Although it's often referred to as new.....

Bitcoinhas existed since 2009 and the technology it is built on has roots going back even further.

In fact if you had invested just $1,000 in Bitcoin the year it was first publicly available, you would now be richer to the tune of £36.7 million.


1998 – 2009


Although Bitcoin was the first established cryptocurrency, there had been previous attempts at creating online currencies with ledgers secured by encryption. Two examples of these were B-Money and Bit Gold, which were formulated but never fully developed.





A paper called Bitcoin – A Peer to Peer Electronic Cash System was posted to a mailing list discussion on cryptography. It was posted by someone calling themselves Satoshi Nakamoto, whose real identity remains a mystery to this day.



The Bitcoin software is made available to the public for the first time and mining – the process through which new Bitcoins are created and transactions are recorded and verified on the blockchain – begins.



As it had never been traded, only mined, it was impossible to assign a monetary value to the units of the emerging cryptocurrency. In 2010, someone decided to sell theirs for the first time – swapping 10,000 of them for two pizzas. If the buyer had hung onto those Bitcoins, at today’s prices they would be worth more than $100 million.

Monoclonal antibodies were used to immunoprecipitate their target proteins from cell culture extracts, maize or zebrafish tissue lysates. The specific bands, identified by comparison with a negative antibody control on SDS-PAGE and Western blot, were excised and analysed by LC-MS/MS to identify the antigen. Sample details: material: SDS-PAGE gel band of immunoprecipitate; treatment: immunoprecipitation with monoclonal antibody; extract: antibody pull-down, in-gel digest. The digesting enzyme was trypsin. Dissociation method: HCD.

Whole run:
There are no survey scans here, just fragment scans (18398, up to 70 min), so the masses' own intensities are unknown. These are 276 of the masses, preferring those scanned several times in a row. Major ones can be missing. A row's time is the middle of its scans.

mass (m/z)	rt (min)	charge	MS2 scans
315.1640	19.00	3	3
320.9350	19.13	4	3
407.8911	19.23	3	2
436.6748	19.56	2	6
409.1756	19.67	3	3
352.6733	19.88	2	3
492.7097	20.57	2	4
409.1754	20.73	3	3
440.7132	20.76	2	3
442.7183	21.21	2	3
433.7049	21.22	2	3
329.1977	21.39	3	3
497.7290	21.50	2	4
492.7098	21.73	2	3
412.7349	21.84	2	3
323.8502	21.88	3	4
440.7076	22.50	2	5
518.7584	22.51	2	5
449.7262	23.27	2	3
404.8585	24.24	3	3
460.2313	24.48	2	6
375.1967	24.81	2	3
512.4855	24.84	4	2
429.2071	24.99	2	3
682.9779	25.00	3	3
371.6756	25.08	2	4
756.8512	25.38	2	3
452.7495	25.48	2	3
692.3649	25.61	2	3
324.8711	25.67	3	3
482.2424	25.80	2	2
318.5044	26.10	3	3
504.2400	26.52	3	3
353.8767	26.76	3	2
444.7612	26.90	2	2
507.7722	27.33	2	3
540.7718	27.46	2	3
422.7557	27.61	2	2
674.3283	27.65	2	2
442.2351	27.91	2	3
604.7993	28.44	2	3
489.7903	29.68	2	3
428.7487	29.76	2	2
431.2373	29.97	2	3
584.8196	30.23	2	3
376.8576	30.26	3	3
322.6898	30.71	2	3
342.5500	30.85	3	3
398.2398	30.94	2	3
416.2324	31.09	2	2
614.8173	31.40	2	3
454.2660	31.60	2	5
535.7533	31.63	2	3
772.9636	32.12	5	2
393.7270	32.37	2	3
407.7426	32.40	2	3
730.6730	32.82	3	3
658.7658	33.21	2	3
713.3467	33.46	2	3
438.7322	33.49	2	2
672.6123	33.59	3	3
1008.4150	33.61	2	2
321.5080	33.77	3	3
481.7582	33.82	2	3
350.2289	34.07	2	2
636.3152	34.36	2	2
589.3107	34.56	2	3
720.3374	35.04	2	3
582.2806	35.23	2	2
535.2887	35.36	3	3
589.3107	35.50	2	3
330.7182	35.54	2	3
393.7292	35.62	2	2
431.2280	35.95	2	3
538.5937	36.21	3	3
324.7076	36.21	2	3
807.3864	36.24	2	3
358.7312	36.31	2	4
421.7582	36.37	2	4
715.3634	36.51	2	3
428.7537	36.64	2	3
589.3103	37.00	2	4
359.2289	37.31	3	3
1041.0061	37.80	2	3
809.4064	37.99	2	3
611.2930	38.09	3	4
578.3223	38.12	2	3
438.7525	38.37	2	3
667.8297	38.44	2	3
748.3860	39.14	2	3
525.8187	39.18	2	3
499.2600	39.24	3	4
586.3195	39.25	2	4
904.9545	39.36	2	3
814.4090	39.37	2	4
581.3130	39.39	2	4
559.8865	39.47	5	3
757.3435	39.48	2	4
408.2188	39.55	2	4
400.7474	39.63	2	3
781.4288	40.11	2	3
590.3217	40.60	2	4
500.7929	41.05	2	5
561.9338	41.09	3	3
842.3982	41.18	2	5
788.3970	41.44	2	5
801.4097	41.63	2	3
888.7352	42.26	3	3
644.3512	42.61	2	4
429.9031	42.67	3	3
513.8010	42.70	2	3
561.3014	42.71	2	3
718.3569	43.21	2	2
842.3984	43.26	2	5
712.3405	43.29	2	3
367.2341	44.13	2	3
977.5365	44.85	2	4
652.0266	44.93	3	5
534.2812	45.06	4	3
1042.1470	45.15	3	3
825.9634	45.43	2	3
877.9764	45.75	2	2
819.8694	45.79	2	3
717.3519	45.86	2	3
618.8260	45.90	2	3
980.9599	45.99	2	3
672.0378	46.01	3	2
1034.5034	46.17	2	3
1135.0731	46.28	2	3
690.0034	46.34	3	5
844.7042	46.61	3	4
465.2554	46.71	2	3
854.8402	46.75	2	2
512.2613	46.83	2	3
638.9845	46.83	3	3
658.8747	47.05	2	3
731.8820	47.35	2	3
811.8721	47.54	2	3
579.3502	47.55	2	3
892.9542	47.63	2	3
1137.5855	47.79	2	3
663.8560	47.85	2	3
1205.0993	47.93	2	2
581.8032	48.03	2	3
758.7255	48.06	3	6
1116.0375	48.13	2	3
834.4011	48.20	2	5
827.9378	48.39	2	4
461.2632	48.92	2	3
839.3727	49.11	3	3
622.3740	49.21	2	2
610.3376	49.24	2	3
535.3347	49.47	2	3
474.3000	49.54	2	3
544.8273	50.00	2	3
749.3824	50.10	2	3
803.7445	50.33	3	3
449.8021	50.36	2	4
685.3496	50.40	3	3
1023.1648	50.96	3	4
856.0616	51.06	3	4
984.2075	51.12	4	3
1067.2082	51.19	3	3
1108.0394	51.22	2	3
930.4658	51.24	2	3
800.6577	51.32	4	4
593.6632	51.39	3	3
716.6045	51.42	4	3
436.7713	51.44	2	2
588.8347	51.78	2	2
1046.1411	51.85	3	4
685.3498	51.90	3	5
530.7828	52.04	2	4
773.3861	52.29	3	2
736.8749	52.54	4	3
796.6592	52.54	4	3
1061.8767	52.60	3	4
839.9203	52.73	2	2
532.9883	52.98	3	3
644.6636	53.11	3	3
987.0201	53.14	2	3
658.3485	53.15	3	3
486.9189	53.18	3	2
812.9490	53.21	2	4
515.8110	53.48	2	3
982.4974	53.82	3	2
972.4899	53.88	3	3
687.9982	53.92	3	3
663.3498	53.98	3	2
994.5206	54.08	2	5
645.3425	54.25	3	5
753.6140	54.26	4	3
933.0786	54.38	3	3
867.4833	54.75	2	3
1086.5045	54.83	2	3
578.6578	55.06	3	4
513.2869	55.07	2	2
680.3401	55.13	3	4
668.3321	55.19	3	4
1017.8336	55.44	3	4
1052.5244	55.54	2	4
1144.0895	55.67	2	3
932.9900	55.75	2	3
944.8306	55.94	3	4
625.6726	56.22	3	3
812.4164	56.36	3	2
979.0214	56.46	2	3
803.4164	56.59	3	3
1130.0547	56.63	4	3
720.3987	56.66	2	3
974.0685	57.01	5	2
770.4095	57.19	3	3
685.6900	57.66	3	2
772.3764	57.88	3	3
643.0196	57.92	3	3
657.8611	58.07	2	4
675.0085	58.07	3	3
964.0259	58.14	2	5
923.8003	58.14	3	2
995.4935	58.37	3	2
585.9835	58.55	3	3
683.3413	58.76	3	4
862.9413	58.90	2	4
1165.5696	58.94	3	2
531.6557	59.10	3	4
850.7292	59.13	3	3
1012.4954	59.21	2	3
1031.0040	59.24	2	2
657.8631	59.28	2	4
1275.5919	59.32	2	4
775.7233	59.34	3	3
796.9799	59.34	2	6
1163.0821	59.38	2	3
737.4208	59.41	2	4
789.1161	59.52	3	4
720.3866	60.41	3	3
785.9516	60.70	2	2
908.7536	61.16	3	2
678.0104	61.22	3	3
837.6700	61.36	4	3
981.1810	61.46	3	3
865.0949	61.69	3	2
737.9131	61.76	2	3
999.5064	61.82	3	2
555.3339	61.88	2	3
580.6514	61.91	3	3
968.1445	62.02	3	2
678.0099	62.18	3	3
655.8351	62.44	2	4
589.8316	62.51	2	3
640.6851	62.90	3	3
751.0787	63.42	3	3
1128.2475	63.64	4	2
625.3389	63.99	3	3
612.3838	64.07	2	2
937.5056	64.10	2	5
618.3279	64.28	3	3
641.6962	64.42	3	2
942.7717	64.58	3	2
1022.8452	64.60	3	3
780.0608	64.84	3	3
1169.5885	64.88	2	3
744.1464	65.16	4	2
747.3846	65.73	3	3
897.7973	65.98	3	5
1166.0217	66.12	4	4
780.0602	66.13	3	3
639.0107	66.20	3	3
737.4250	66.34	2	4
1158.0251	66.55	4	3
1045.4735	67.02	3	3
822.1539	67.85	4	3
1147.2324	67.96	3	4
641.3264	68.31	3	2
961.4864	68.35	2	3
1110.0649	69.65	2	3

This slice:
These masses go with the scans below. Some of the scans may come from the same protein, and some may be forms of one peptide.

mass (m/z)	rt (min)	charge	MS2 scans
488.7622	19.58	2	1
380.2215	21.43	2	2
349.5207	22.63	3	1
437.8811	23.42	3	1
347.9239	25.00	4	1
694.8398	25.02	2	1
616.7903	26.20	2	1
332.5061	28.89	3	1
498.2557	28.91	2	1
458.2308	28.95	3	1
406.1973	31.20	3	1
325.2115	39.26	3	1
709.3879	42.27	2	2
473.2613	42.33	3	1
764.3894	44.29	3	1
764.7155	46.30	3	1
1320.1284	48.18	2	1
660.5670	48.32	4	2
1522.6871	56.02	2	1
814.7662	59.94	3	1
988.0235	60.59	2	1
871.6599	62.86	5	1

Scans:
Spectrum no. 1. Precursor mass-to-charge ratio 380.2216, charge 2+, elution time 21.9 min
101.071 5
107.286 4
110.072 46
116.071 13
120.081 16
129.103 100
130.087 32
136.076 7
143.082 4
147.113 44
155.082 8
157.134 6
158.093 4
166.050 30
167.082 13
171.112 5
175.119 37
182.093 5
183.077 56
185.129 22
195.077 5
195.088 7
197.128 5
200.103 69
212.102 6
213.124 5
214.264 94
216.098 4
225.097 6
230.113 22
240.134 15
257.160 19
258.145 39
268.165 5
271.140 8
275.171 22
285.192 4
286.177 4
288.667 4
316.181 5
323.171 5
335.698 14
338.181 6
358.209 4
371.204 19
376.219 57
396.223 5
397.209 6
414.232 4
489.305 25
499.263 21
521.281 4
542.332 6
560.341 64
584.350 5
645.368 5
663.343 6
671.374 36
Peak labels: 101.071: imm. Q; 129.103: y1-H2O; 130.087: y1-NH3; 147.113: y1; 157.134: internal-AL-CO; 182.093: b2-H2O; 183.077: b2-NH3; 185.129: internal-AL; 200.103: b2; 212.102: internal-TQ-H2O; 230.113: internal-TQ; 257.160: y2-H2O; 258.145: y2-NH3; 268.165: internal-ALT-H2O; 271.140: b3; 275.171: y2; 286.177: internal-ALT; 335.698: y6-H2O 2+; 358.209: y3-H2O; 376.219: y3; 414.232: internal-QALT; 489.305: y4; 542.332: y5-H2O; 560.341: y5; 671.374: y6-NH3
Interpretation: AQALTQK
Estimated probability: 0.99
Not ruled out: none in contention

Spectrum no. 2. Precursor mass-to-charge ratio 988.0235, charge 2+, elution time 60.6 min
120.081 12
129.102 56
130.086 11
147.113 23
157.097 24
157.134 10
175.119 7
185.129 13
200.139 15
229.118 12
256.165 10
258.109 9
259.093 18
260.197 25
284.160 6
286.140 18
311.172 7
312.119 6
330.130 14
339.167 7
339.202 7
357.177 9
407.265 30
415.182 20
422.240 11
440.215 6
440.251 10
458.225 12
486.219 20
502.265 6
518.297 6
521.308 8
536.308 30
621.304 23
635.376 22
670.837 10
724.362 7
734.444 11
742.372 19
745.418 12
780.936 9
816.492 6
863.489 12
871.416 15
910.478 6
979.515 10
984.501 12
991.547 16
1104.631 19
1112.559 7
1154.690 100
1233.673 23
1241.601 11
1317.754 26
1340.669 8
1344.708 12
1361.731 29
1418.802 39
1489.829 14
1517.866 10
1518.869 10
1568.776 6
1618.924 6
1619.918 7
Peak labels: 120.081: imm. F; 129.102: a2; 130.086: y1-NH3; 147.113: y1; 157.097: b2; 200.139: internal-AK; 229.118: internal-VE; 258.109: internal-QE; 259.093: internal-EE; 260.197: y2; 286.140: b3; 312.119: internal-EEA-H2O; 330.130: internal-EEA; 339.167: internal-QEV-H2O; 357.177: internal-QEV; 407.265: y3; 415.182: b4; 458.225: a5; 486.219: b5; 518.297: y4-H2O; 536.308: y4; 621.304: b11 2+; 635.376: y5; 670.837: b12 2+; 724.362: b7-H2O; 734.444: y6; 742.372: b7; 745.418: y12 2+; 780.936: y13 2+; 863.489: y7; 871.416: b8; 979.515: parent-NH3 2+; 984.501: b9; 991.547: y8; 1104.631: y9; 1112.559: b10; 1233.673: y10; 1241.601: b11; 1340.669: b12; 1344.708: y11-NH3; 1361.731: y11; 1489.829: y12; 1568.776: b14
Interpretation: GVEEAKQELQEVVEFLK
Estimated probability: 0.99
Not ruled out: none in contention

As Bitcoin increases in popularity and the idea of decentralized and encrypted currencies catch on, the first alternative cryptocurrencies appear. These are sometimes known as altcoin and generally try to improve on the original Bitcoin design by offering greater speed, anonymity or some other advantage. Among the first to emerge were Namecoin and Litecoin. Currently there are over 1,000 cryptocurrencies in circulation with new ones frequently appearing.



Shortly after the price of one Bitcoin reaches $1,000 for the first time, the price quickly begins to decline. Many who invested money at this point will have suffered losses as the price plummeted to around $300 – it would be more than two years before it reached $1,000 again.



Perhaps unsurprisingly for a currency designed with anonymity and lack of control in mind, Bitcoin has proven to be an attractive and lucrative target for criminals. In January 2014, the world’s largest Bitcoin exchange Mt.Gox went offline, and the owners of 850,000 Bitcoins never saw them again. Investigations are still trying to get to the bottom of exactly what happened but whatever the story, someone dishonestly got their hands on a haul which at the time was valued at $450 million dollars. At today’s prices, those missing coins would be worth $4.4 billion.